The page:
Far and away the leading powerhouse in the global mobile gaming space, China boasts more than 420 million mobile gamers who spent $5.5 billion domestically in 2015 on mobile games for smartphones and tablets. The numbers are only expected to trend up from here, with gaming on iOS and Android projected to balloon to a whopping $11.1 billion annually over the next three years (source: Niko Partners 2015), and taking market share away from PC online games. These gamers are decreasing their time playing PC online games, or perhaps just entering the gaming market anew by playing mobile games.
The 2016 China Digital Entertainment Expo, known as ChinaJoy, in Shanghai on July 28, 2016. (Photo credit: STR/AFP/Getty Images)
When mobile games started to gain popularity a few years ago they were almost entirely casual games, such as puzzle or kids games. In the past year or two the market has embraced mid-core and hard-core mobile games, such as RPGs or strategy titles. This has led to mid-core and hard-core PC gamers to take a second look at mobile games, and in China they have embraced them. Another outcome is that these PC gamers have found a way to play mobile games on their preferred platform, the PC. They do so by using mobile game emulator software. One example known in the West and quite popular in China is BlueStacks.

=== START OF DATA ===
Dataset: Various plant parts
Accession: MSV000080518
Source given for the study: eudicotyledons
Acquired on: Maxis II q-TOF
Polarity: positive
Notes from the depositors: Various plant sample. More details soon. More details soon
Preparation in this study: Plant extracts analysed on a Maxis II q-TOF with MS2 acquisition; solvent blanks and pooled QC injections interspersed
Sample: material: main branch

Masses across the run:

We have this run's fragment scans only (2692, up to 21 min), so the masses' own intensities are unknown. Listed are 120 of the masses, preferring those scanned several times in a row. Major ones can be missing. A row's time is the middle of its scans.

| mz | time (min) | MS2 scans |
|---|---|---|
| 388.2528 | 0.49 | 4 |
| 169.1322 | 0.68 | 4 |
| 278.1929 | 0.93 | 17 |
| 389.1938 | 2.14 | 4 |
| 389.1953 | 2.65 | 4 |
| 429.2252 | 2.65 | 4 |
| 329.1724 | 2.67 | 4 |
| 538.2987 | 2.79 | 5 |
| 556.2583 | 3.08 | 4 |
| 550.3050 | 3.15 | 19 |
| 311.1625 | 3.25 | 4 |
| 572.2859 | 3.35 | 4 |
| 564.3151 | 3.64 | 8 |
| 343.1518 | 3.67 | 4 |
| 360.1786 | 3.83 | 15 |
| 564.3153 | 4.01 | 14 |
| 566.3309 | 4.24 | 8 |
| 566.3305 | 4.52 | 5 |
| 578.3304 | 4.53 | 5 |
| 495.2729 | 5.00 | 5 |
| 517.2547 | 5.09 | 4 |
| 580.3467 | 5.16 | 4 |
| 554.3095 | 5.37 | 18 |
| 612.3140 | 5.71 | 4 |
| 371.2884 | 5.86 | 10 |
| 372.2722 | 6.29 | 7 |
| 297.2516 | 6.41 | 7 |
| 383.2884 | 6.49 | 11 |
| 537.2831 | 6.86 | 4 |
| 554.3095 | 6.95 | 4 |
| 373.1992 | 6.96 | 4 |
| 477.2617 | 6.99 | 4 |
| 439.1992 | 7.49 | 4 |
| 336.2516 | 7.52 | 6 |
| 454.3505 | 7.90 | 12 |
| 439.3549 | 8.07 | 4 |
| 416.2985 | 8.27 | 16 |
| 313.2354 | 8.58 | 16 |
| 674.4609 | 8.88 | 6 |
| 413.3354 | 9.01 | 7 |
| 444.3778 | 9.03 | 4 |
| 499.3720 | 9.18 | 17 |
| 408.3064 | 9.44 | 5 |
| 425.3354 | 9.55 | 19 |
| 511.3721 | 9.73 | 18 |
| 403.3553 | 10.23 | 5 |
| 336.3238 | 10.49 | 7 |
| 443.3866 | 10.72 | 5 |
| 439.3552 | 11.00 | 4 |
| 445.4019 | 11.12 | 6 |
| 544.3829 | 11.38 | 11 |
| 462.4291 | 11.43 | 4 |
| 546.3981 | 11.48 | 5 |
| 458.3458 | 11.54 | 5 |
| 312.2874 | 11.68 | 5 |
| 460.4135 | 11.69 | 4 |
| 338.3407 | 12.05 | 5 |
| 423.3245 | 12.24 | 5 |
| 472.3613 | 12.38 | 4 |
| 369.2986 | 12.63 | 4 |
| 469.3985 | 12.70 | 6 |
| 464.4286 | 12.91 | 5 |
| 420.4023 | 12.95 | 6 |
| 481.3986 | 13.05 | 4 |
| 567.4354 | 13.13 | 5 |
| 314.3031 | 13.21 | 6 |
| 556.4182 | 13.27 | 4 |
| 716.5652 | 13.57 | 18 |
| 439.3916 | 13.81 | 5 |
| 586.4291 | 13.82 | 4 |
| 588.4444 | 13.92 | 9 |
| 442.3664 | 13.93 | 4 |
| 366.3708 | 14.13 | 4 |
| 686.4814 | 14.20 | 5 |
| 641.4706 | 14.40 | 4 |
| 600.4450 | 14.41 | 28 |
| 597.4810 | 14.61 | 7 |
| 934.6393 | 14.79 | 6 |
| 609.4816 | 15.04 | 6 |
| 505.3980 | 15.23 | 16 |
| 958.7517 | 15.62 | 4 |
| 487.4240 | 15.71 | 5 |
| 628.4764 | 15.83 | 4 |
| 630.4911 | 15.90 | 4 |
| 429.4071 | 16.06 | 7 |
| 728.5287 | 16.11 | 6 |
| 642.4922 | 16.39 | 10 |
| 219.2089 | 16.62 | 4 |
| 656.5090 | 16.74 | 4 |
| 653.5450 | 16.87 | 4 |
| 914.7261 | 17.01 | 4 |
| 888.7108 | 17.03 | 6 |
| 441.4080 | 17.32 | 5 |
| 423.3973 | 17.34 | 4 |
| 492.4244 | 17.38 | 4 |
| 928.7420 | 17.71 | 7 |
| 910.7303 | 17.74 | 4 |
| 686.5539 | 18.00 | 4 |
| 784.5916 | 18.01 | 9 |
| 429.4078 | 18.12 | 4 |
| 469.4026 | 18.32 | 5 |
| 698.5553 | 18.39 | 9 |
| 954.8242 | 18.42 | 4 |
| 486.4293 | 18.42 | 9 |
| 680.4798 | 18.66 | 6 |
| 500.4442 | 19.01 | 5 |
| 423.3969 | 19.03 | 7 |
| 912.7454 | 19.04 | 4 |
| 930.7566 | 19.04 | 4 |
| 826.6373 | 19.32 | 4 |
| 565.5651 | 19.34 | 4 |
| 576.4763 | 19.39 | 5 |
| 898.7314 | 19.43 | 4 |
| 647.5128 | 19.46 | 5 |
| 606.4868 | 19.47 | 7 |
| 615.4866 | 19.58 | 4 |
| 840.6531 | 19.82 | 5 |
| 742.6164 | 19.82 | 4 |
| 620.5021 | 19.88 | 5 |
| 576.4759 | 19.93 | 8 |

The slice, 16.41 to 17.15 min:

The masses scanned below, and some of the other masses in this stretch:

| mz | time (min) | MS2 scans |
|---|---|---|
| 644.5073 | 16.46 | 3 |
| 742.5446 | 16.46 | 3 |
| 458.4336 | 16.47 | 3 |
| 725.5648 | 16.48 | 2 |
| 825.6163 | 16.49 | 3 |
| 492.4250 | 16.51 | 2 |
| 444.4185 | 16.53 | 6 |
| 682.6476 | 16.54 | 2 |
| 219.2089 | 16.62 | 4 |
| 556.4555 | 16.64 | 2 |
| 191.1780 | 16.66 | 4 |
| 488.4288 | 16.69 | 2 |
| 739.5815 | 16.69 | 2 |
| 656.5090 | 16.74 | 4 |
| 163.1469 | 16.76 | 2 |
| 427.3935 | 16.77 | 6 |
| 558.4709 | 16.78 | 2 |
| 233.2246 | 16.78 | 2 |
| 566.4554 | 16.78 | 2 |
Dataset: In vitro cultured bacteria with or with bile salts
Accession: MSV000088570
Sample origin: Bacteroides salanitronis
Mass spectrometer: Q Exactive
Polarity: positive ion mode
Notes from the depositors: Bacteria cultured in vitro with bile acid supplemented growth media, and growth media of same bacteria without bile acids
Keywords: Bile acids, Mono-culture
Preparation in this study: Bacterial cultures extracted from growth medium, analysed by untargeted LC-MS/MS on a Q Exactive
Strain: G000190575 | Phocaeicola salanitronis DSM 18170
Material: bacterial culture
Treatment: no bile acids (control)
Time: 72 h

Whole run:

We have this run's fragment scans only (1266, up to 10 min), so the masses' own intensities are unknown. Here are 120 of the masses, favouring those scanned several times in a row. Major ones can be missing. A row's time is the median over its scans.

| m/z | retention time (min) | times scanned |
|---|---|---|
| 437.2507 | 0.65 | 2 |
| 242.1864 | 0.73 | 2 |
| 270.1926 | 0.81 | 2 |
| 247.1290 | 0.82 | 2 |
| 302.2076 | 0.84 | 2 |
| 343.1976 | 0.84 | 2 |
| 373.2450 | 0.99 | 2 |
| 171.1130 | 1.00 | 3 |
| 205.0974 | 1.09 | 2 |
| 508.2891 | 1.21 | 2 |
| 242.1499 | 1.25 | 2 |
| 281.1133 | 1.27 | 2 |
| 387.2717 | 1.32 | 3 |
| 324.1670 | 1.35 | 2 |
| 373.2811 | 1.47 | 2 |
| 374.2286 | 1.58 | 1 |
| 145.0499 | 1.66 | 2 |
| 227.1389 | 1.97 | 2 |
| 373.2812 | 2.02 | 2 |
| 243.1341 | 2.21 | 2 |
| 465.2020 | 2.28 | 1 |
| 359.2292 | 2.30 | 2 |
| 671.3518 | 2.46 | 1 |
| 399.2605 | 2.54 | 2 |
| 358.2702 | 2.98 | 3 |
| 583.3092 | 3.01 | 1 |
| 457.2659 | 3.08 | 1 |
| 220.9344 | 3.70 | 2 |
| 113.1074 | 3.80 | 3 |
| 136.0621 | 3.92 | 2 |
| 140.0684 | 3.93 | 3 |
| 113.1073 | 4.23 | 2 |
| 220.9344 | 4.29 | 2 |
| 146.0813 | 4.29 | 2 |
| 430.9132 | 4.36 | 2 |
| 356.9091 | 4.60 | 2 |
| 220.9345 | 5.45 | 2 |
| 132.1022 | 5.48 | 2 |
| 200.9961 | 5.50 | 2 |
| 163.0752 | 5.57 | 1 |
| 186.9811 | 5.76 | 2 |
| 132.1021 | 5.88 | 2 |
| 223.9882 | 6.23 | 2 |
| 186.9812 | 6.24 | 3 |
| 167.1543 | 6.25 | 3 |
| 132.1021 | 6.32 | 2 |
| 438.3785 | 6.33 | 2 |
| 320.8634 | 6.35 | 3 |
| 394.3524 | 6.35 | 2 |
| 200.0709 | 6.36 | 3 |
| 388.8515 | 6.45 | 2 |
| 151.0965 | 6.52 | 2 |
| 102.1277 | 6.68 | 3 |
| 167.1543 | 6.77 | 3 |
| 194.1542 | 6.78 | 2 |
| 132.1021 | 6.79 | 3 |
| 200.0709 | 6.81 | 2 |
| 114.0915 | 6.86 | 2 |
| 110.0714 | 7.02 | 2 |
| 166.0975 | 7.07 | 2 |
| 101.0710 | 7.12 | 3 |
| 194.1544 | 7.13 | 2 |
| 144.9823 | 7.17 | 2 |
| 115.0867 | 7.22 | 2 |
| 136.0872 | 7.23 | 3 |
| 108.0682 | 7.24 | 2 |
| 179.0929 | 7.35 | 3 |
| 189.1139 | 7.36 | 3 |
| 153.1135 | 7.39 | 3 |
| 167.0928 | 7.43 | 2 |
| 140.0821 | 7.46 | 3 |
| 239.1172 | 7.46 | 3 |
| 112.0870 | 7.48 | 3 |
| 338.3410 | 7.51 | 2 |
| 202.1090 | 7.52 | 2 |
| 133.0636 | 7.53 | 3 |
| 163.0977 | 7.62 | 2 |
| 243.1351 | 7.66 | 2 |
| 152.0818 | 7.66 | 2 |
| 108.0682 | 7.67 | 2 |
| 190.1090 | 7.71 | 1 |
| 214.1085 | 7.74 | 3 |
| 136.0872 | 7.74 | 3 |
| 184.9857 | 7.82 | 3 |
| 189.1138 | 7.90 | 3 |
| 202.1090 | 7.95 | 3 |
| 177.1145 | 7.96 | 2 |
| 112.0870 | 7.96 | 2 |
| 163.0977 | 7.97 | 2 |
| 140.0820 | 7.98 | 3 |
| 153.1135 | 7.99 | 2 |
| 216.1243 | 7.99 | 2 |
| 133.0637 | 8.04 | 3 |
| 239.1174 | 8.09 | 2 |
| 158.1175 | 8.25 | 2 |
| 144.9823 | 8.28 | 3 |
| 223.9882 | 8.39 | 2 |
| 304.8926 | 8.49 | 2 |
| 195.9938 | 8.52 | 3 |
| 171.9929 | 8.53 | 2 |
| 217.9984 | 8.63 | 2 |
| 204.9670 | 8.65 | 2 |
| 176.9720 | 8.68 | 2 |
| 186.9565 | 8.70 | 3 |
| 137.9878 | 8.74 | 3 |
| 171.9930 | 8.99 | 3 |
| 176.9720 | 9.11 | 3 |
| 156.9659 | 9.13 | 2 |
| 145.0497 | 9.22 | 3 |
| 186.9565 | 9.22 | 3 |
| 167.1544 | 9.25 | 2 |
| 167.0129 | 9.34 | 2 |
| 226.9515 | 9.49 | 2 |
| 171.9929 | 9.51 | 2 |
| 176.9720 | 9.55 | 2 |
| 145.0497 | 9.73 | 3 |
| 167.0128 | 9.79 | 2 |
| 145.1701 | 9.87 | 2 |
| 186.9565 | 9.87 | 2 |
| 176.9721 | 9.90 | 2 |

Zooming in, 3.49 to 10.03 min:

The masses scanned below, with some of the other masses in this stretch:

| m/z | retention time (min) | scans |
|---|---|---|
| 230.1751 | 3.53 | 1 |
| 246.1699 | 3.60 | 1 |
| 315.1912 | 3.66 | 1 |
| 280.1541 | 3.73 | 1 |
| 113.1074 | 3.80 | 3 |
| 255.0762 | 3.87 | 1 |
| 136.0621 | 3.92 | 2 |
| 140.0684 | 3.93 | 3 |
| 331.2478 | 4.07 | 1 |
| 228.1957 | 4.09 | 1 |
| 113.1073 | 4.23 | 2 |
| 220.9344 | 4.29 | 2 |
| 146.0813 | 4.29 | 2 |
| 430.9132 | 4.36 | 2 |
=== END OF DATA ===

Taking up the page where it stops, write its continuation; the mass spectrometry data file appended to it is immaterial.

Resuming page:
Mobile game emulator software enables gamers to essentially transform their personal computers into a larger version of their smartphone, in order to be able to play the fun and challenging mobile games on a bigger screen with easier controls. Easily accessible and available for download across the Internet, such emulators mimic games for Android and iOS.
As such, I have an hypothesis that the growth of the mobile games segment that now includes mid- and hard-core titles is actually going to benefit sales and use of PC hardware in the face of the decline in the use of PC online games, because the enthusiast gamers that play such games prefer to play on the PC platform.
As soon as the mobile games market included mid- and hard-core titles, mobile gaming emulators for started to emerge, and in China the use of this type of software is quite pronounced. As I started to wonder just how many Chinese gamers have heard of or used emulator software, I put together a Niko Partners survey of Chinese enthusiast gamers to find out. Of the 514 surveyed, the majority had only been using mobile emulator software for less than a year (which makes sense considering the evolution of mid- and hard-core mobile titles). The surprise was that 30.9% of respondents stated that they use emulators to play mobile games on PC, and more than 65% of those who do actually use an emulator for two or more games that they are currently playing. It is possible that leading mid- and hard-core mobile games are deriving 20% of total revenue from people playing on a PC with a mobile games emulator, rather than on a mobile device. These are most likely the hard-core gamers, those who spend the most time and money on games.